At the end of another week in the Monica Lewinsky saga, the
story has settled into that familiar feeling of water dripping on a
New droplets of information, or alleged information, continue
to emanate from the murky reaches of the various teams, both legal
and political, at war over the president's future.
Presidential aides and protectors - this week, it was
long-time confidant Bruce Lindsey, former Secret Service agent
Lewis Fox, and former personal aide Stephen Goodin - continue to
file into federal court to be questioned by a grand jury.
Other key figures, such as Washington lawyer Vernon Jordan
and Ms. Lewinsky herself, the former White House intern alleged to
have had a sexual relationship with the president, sit in the
wings, awaiting their turn in the courtroom.
Sooner or later, independent counsel Kenneth Starr will
likely want to hear from the president himself.
Through it all, President Clinton has steadfastly avoided
presenting his own version of events to the public - despite
suggestions from former and current aides that there is a story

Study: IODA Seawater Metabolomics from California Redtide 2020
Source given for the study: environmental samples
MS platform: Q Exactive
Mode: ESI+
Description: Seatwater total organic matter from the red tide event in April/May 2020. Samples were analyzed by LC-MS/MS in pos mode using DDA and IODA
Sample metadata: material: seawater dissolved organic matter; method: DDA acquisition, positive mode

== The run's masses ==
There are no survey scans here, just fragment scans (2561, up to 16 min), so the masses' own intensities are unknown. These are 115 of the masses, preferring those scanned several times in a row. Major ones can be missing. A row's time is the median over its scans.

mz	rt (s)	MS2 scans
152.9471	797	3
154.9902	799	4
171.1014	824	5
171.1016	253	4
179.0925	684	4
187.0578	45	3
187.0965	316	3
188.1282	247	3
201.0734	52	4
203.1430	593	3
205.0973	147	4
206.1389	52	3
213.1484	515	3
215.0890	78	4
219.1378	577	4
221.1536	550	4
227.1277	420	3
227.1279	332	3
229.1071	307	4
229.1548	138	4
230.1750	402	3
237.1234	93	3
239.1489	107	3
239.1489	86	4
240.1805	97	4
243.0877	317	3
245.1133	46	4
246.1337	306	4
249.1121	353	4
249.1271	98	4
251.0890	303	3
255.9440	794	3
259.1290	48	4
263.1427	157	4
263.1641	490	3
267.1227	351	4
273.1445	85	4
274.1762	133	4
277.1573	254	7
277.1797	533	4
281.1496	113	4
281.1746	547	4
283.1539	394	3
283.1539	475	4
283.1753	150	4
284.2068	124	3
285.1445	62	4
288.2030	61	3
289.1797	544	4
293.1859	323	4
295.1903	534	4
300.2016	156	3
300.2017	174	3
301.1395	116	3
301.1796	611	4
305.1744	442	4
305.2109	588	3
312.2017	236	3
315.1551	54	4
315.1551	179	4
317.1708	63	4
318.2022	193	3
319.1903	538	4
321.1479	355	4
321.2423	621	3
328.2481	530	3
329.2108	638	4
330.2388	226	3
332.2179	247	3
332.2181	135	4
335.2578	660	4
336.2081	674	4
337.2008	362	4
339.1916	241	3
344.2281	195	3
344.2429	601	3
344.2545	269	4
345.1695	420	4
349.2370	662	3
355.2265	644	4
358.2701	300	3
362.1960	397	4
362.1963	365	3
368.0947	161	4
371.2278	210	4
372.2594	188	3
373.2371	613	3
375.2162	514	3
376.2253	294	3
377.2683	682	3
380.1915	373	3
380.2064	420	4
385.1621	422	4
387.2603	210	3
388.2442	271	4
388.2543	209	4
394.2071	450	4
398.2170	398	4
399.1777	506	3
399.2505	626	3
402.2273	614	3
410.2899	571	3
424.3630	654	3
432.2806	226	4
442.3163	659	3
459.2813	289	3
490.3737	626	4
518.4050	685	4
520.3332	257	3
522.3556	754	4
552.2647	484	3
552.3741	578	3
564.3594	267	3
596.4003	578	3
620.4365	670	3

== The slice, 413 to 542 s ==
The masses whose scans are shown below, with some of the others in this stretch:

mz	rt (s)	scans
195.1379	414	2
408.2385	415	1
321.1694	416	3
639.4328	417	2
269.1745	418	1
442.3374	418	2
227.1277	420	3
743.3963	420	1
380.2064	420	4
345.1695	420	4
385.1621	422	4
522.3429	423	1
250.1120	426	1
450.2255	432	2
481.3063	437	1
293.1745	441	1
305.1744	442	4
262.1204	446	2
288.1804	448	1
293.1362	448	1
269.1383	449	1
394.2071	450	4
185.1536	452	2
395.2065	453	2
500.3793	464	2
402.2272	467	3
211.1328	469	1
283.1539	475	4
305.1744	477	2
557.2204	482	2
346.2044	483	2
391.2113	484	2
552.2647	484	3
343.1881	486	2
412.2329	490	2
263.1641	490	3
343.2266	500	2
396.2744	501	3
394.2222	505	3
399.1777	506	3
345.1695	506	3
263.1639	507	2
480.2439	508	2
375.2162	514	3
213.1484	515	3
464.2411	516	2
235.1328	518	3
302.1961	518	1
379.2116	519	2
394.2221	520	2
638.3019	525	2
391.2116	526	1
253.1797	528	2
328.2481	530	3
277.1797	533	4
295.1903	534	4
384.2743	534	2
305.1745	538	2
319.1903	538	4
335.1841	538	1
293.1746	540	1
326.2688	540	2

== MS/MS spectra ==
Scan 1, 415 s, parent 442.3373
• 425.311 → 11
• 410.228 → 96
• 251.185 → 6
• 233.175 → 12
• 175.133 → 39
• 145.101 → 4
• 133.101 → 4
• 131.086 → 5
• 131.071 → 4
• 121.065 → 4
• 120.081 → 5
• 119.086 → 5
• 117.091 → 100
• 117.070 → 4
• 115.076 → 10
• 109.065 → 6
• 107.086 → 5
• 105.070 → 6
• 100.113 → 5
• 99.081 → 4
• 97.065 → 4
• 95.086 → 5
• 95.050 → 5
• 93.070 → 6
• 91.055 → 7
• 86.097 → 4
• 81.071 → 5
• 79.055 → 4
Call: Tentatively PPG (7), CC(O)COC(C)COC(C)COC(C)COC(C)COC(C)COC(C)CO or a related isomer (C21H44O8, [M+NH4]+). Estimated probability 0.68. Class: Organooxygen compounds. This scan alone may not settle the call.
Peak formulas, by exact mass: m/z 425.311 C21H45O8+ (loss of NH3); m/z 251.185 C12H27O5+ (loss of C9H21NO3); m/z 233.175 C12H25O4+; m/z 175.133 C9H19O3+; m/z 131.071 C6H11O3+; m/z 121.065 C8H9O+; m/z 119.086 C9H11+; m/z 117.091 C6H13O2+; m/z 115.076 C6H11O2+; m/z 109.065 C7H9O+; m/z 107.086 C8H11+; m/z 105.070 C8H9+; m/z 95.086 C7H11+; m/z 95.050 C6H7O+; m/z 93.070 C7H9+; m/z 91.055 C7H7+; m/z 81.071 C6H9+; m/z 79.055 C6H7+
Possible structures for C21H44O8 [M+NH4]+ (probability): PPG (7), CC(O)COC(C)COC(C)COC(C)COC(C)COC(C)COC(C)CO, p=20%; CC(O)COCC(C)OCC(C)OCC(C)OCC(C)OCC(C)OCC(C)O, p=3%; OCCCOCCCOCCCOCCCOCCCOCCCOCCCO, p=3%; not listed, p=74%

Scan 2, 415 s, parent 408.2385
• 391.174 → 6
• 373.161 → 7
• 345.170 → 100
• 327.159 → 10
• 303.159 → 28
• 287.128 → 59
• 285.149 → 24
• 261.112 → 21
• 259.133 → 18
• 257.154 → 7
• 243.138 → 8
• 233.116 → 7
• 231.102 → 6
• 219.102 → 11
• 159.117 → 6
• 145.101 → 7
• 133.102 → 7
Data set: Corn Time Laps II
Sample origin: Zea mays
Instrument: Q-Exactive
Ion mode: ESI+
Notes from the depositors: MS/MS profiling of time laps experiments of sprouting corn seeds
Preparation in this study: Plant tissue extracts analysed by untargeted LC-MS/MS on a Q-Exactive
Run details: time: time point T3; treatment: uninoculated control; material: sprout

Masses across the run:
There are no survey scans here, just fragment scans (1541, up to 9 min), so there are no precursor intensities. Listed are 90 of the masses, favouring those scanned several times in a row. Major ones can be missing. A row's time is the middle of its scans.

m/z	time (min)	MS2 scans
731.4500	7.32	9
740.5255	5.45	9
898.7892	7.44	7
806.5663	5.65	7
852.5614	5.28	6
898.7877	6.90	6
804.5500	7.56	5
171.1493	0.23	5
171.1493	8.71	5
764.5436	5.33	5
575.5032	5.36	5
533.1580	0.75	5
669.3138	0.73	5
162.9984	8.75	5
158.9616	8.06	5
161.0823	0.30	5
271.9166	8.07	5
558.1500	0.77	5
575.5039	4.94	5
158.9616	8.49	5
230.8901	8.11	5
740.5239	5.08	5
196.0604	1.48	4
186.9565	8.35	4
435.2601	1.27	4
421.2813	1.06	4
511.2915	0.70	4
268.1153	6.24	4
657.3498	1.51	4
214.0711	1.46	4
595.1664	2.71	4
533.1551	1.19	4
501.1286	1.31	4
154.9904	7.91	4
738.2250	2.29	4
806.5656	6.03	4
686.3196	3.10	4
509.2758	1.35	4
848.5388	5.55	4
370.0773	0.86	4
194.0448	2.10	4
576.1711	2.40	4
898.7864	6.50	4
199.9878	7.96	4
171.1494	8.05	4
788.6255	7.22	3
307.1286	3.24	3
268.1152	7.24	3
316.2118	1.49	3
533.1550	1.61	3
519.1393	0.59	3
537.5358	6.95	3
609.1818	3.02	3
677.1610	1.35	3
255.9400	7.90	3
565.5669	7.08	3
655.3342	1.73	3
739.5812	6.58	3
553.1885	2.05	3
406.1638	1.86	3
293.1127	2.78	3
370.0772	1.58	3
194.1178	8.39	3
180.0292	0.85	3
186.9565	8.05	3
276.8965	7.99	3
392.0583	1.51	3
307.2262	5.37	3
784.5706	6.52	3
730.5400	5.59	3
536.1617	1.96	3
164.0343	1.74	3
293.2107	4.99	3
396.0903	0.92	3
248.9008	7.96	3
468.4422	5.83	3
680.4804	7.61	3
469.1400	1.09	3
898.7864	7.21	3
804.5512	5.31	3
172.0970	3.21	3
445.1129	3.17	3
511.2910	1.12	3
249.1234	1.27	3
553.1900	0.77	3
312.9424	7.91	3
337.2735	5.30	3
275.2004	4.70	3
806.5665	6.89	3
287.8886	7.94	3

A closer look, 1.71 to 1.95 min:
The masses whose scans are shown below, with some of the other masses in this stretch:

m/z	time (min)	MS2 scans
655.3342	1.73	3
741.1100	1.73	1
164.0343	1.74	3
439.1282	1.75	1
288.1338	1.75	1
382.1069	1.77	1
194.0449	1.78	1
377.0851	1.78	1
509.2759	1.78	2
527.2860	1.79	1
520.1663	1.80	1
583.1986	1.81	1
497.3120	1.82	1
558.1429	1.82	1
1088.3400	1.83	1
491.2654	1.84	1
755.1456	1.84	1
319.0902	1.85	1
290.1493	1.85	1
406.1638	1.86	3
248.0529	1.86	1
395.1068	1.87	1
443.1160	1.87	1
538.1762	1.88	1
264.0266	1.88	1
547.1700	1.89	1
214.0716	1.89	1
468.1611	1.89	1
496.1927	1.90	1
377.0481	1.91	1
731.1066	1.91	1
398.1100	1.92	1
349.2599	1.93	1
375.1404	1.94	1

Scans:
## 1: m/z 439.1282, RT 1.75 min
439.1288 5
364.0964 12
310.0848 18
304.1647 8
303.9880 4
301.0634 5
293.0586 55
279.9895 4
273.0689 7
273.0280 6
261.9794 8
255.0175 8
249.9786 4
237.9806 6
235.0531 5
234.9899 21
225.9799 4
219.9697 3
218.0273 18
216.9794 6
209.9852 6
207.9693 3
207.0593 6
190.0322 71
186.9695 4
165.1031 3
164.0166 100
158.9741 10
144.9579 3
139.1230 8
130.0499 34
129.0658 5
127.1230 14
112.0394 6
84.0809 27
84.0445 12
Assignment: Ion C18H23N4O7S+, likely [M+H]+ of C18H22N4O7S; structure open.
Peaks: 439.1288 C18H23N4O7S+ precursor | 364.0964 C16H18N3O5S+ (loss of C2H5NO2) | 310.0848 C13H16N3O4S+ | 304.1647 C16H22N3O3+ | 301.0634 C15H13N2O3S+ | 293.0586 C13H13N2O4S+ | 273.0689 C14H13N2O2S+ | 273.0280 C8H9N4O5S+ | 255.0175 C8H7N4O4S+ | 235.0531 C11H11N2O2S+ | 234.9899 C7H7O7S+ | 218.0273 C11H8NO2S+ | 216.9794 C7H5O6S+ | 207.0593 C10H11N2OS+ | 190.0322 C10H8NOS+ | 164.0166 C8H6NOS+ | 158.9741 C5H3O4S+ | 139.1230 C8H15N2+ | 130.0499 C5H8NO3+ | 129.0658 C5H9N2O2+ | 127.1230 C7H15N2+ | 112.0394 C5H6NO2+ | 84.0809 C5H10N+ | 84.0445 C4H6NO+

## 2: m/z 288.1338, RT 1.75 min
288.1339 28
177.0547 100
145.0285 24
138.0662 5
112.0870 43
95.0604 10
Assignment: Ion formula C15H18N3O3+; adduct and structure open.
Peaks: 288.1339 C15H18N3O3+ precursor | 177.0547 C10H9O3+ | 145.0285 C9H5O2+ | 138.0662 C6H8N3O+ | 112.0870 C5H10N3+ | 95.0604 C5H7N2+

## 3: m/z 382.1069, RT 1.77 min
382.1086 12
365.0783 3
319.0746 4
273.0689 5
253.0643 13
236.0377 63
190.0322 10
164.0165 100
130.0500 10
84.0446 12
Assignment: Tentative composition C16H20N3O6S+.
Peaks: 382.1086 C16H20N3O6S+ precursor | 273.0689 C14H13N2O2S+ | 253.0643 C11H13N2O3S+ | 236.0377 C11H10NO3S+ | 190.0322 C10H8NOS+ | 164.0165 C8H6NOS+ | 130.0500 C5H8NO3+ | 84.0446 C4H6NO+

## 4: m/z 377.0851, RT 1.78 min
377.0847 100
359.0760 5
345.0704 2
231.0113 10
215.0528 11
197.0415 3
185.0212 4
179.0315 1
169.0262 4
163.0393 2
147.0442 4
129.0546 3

to tell, and that it needs to be told.
All of this leads to the ultimate political question: Are the
walls closing in on Mr. Clinton?
Analysts are divided as to whether Clinton can stonewall the
Lewinsky matter ad infinitum. The president's greatest human shield
- strong job-approval ratings by the public - is still in place,
but it's not a very reliable shield, says political commentator
"It can't protect him for a long period of time," says Mr.
Schneider, an analyst at the American Enterprise Institute, "and it
can turn on a dime when new information comes out."
Schneider notes that polling data aren't heading in the
president's favor. The number of people who think the president did
have a sexual relationship with Lewinsky and lied about it is
growing, he says, because there's no alternative story. In
addition, the number of people who think Clinton needs to say more
about the Lewinsky matter - earlier this week, CNN put that figure
at 51 percent of the public - is growing.
Statements this week by Clinton's former chief of staff, Leon
Panetta, and his press secretary, Michael McCurry, added to the
perception that the president can't maintain his silence forever.
On ABC's "This Week," Mr. Panetta said that "obviously there
was something more here" than the president has revealed so far
regarding his relationship with Lewinsky and "it's got to be
explained to the American people. …